Valentine Crafts


The race is on for Valentines candy!
With still a good ninety-minutes left before the return of the parents, Miss Kathryn ran outside and created a scavenger hunt of Valentine's Day candy. It was a day of sunshine and warm breezes, and it was a joy to watch the kiddos tearing back and forth across the school property searching for their sugar hearts. Ben and Sammy, having not quite gained the same kind of mobility as their siblings ran excitedly behind the rest of the pack, needing to turn around quite frequently as the rest of the group tore past them, around them, and through them. Anna and Elise in particular were fans of the game, and long after the other children had lost interest, they continued to ask Uncle Carlan to hide and hide and re-hide their heart lollipops. We stayed outside until it was time for them to go home. Soon they began to show signs of fatigue – Sam slouched over his swing, almost asleep, and so full of sugar (sorry, parents!) and hopefully some good memories to boot, thus ended Valentine's Day with the McCropder kids.




Anna is an awesome cookie maker and cookie decorator

Elise perfected the heart shaped cookie. 

Ben (much happier)

Work is more productive with the tongue out


Abi enjoyed many, many, many sprinkles. 

Pizza and friends - Life is Good!

Yummy!




Before any of the 4 adults noticed, Ben enjoyed multiple spoonfuls of frosting. 

Micah spelled his name with cookie dough - creative genius!

Sammy joined us in time for pizza. 

18.2.13

Standing on Shoulders

by Rachel

Dan Fountain died last week at the age of 82.  Many of you have never heard that name before.  Dr. Fountain was a missionary surgeon who served for over 35 years in DR Congo with his family.  But perhaps just as significantly, after he returned to the US he spent his entire retirement teaching and training the next generation of missionaries and missionary doctors about community health, whole person care, and other important lessons he had gleaned from many years of service in Africa.  Eric and I heard him speak at a Louisville medical missions conference in 2003 and were struck by his insight and creative ways of thinking and teaching nationals.  Most of us McCropders listened to his DVD course on Whole Person Care as well, thanks to MedSend, an organization that pays our medical school educational debt (and an organization that he helped co-found).  And we have since heard him speak at a number of conferences, including a CMDA "deployment" conference in 2009 for young medical missionaries.  Dr. Fountain's life is certainly one that touched many people around the globe, and his legacy will live on through the thousands of people he helped to train.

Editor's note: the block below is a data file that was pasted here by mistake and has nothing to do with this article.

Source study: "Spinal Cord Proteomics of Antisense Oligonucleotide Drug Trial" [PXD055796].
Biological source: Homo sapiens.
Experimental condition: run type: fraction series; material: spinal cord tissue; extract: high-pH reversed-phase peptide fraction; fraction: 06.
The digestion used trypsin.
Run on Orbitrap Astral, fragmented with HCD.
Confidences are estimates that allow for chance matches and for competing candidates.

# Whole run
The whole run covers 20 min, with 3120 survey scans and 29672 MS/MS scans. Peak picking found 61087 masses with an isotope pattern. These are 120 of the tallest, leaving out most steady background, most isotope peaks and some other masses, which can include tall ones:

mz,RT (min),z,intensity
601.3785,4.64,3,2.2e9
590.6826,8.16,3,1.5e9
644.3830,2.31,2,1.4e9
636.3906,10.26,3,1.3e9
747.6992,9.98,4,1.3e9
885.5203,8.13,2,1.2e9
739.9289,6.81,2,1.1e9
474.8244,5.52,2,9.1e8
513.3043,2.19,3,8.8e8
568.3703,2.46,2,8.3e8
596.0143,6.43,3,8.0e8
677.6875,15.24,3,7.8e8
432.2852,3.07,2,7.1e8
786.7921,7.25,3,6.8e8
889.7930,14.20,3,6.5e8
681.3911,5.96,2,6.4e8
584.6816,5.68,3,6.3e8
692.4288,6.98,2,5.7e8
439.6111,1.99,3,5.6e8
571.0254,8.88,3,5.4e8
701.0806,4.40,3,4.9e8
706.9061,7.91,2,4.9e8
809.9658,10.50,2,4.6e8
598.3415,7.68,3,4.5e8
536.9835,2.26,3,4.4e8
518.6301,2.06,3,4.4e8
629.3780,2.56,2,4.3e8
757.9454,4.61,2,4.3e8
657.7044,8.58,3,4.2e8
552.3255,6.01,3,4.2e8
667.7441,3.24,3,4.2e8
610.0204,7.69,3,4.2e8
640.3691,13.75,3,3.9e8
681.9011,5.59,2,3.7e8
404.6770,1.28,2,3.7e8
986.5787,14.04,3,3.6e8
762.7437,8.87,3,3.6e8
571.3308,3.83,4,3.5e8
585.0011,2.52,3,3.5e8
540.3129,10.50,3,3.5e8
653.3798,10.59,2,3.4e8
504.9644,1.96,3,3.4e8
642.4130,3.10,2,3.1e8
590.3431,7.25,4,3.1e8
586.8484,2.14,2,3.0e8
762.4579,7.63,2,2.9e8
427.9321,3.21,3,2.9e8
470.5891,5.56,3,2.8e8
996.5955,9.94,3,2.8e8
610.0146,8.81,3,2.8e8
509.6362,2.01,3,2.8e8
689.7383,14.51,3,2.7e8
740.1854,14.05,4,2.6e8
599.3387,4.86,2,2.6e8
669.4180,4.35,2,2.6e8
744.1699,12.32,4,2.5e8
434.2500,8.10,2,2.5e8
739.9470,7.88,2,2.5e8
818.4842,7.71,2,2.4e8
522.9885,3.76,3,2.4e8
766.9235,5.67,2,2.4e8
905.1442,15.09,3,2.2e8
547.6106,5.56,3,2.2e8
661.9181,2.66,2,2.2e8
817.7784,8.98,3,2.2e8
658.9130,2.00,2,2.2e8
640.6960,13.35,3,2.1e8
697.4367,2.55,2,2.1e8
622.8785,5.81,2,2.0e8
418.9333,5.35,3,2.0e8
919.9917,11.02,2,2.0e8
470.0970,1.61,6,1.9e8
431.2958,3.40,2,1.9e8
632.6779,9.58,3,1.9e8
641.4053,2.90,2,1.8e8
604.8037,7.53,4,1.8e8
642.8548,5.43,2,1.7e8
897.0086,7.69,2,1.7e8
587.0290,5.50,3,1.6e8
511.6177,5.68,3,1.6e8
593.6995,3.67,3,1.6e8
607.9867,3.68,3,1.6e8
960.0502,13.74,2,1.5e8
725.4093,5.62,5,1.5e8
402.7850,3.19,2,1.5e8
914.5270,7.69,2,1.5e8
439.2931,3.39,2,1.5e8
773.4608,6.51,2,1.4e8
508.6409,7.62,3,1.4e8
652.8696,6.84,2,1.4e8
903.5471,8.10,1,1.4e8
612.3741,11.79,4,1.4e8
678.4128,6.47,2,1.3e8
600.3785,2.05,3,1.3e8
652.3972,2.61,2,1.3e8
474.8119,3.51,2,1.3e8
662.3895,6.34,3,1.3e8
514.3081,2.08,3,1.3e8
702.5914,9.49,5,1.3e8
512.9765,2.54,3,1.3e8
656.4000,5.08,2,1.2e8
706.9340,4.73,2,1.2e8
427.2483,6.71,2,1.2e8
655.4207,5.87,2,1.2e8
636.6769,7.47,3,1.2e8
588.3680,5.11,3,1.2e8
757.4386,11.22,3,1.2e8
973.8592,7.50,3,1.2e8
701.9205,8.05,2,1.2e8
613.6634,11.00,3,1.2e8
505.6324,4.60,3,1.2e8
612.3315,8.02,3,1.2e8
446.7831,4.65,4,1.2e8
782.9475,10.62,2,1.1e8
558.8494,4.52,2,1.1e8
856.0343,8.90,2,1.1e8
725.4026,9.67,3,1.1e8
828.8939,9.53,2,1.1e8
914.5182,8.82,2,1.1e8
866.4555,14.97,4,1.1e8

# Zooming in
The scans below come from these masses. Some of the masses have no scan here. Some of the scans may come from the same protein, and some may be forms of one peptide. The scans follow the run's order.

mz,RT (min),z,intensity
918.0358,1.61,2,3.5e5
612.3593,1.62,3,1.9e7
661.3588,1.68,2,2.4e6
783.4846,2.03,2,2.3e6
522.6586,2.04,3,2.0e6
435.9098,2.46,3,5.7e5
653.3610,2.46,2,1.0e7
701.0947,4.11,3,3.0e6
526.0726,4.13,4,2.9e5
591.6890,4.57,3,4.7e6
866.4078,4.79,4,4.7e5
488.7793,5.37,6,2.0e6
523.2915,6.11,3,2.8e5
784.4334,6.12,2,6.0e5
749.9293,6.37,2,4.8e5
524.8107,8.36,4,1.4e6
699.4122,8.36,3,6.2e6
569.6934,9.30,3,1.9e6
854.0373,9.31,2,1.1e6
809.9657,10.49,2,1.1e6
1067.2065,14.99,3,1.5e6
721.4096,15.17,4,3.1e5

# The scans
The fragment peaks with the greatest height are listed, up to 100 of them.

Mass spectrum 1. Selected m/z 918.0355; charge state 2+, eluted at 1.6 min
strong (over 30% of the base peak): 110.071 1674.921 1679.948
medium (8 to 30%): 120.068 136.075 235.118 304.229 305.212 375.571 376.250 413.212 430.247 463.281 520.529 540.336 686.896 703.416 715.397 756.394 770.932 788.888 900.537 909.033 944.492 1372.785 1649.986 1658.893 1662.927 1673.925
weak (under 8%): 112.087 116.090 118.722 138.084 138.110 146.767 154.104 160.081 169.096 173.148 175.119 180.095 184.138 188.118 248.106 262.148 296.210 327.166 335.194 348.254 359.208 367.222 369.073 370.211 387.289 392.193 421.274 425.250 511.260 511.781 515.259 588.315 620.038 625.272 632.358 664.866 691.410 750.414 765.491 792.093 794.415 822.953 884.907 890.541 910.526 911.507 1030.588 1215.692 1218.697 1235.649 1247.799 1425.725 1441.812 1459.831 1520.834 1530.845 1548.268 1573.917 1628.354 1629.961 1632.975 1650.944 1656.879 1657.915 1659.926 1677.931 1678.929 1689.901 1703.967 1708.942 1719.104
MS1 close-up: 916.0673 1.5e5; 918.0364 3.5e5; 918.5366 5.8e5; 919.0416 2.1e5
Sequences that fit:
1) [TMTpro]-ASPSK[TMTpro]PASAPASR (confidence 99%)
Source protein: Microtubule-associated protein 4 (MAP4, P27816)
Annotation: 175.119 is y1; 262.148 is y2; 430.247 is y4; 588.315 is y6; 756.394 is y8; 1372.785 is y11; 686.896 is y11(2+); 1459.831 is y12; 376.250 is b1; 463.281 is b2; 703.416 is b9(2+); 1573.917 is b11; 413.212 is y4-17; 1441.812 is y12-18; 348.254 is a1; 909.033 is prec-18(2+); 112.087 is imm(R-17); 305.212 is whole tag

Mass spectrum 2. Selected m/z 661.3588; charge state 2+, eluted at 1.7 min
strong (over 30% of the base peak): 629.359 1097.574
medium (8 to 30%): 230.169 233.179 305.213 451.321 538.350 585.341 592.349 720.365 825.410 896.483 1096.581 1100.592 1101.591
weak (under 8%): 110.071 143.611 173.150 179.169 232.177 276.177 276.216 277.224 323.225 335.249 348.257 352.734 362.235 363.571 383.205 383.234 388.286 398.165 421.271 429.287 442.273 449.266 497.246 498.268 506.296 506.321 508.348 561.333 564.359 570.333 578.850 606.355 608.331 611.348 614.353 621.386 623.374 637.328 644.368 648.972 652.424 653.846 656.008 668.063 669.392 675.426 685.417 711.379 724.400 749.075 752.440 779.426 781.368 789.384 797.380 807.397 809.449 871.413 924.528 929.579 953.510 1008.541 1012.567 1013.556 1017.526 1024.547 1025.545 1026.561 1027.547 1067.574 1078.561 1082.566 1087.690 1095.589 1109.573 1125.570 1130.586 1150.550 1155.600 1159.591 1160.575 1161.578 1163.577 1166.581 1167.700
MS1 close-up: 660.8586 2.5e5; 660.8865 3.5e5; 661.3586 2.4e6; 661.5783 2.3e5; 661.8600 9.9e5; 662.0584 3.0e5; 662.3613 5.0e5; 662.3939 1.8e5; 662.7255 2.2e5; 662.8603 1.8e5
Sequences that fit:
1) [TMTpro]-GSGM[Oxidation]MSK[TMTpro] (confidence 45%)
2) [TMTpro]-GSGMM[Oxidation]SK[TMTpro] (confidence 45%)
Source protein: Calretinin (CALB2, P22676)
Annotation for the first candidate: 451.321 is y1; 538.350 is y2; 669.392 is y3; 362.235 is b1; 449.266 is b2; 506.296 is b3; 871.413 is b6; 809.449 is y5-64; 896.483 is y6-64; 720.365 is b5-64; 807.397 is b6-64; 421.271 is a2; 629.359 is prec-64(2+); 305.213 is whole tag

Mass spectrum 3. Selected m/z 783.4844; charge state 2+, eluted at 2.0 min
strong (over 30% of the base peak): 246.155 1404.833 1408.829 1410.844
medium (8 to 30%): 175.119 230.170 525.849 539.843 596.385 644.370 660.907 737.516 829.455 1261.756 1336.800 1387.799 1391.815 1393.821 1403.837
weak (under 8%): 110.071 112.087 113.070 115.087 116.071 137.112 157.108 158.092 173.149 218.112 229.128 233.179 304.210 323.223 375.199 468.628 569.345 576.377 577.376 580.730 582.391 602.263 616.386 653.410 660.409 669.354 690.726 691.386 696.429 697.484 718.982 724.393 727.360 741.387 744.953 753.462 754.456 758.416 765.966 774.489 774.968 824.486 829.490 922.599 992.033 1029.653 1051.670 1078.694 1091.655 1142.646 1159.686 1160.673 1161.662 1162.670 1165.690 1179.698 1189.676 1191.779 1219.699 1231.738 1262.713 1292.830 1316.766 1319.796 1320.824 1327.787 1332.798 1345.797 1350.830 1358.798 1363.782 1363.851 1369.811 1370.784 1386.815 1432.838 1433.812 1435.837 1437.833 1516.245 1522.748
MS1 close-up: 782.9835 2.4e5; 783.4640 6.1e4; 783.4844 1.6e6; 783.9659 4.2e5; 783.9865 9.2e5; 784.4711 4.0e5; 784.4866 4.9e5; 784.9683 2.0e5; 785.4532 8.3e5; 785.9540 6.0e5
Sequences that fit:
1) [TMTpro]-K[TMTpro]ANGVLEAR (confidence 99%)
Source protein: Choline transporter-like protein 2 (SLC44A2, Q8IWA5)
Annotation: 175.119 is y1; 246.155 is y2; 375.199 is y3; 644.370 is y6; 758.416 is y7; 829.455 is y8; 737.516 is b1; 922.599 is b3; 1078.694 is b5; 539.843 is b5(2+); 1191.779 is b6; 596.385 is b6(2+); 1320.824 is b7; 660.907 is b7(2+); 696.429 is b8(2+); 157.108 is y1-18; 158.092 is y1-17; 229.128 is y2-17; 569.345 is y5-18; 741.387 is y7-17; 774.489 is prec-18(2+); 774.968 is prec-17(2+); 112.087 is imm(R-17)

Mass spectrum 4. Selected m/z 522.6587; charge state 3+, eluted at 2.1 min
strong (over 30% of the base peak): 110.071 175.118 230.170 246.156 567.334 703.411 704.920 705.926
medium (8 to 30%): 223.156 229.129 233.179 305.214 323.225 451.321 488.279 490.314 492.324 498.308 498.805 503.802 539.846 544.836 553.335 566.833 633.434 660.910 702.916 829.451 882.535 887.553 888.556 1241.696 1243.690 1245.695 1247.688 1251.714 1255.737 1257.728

Hearing about Dr. Fountain's death made me start thinking about what lies ahead for me.  At the age of 33, I have almost my entire career in front of me, and potentially a retirement as well.  I have been called to go to Burundi...a country I had barely heard of three years ago.  And yet already in the country there is a missions hospital and a medical school.  Someone started these places.  Someone planted seeds many many years ago.  Missionaries from all over the world have been working in Africa for hundreds of years, bringing the Gospel, bringing education, bringing health and hope and healing.  I can go to Burundi because of some of them.  Other missionaries have invested in young lives--teaching and encouraging youth, medical students, residents.  I can go to Burundi better equipped and better prepared because of some of them.  Our whole team stands on the shoulders of people who have sacrificed much to go before us.  Some of these people are unknown, and others (like John and Jason's parents) are quite close.

I remember at times like these that we are a body of believers; we are a community in Christ.  We do what God has called us to do not by ourselves, but because of and with those others who have also been faithful to the call--people who go, people who give, people who pray.  People who went before, people who are coming after.  Dan Fountain was one of those people who spent a lifetime investing not only in the NOW but in the future, and I pray that through my life, my career, and yes, my retirement, I can be one of those people too.

The McCropders at the 2009 CMDA conference...Dan Fountain is pictured at the left of the group

16.2.13

Looking Ahead and Looking Around


(from Heather)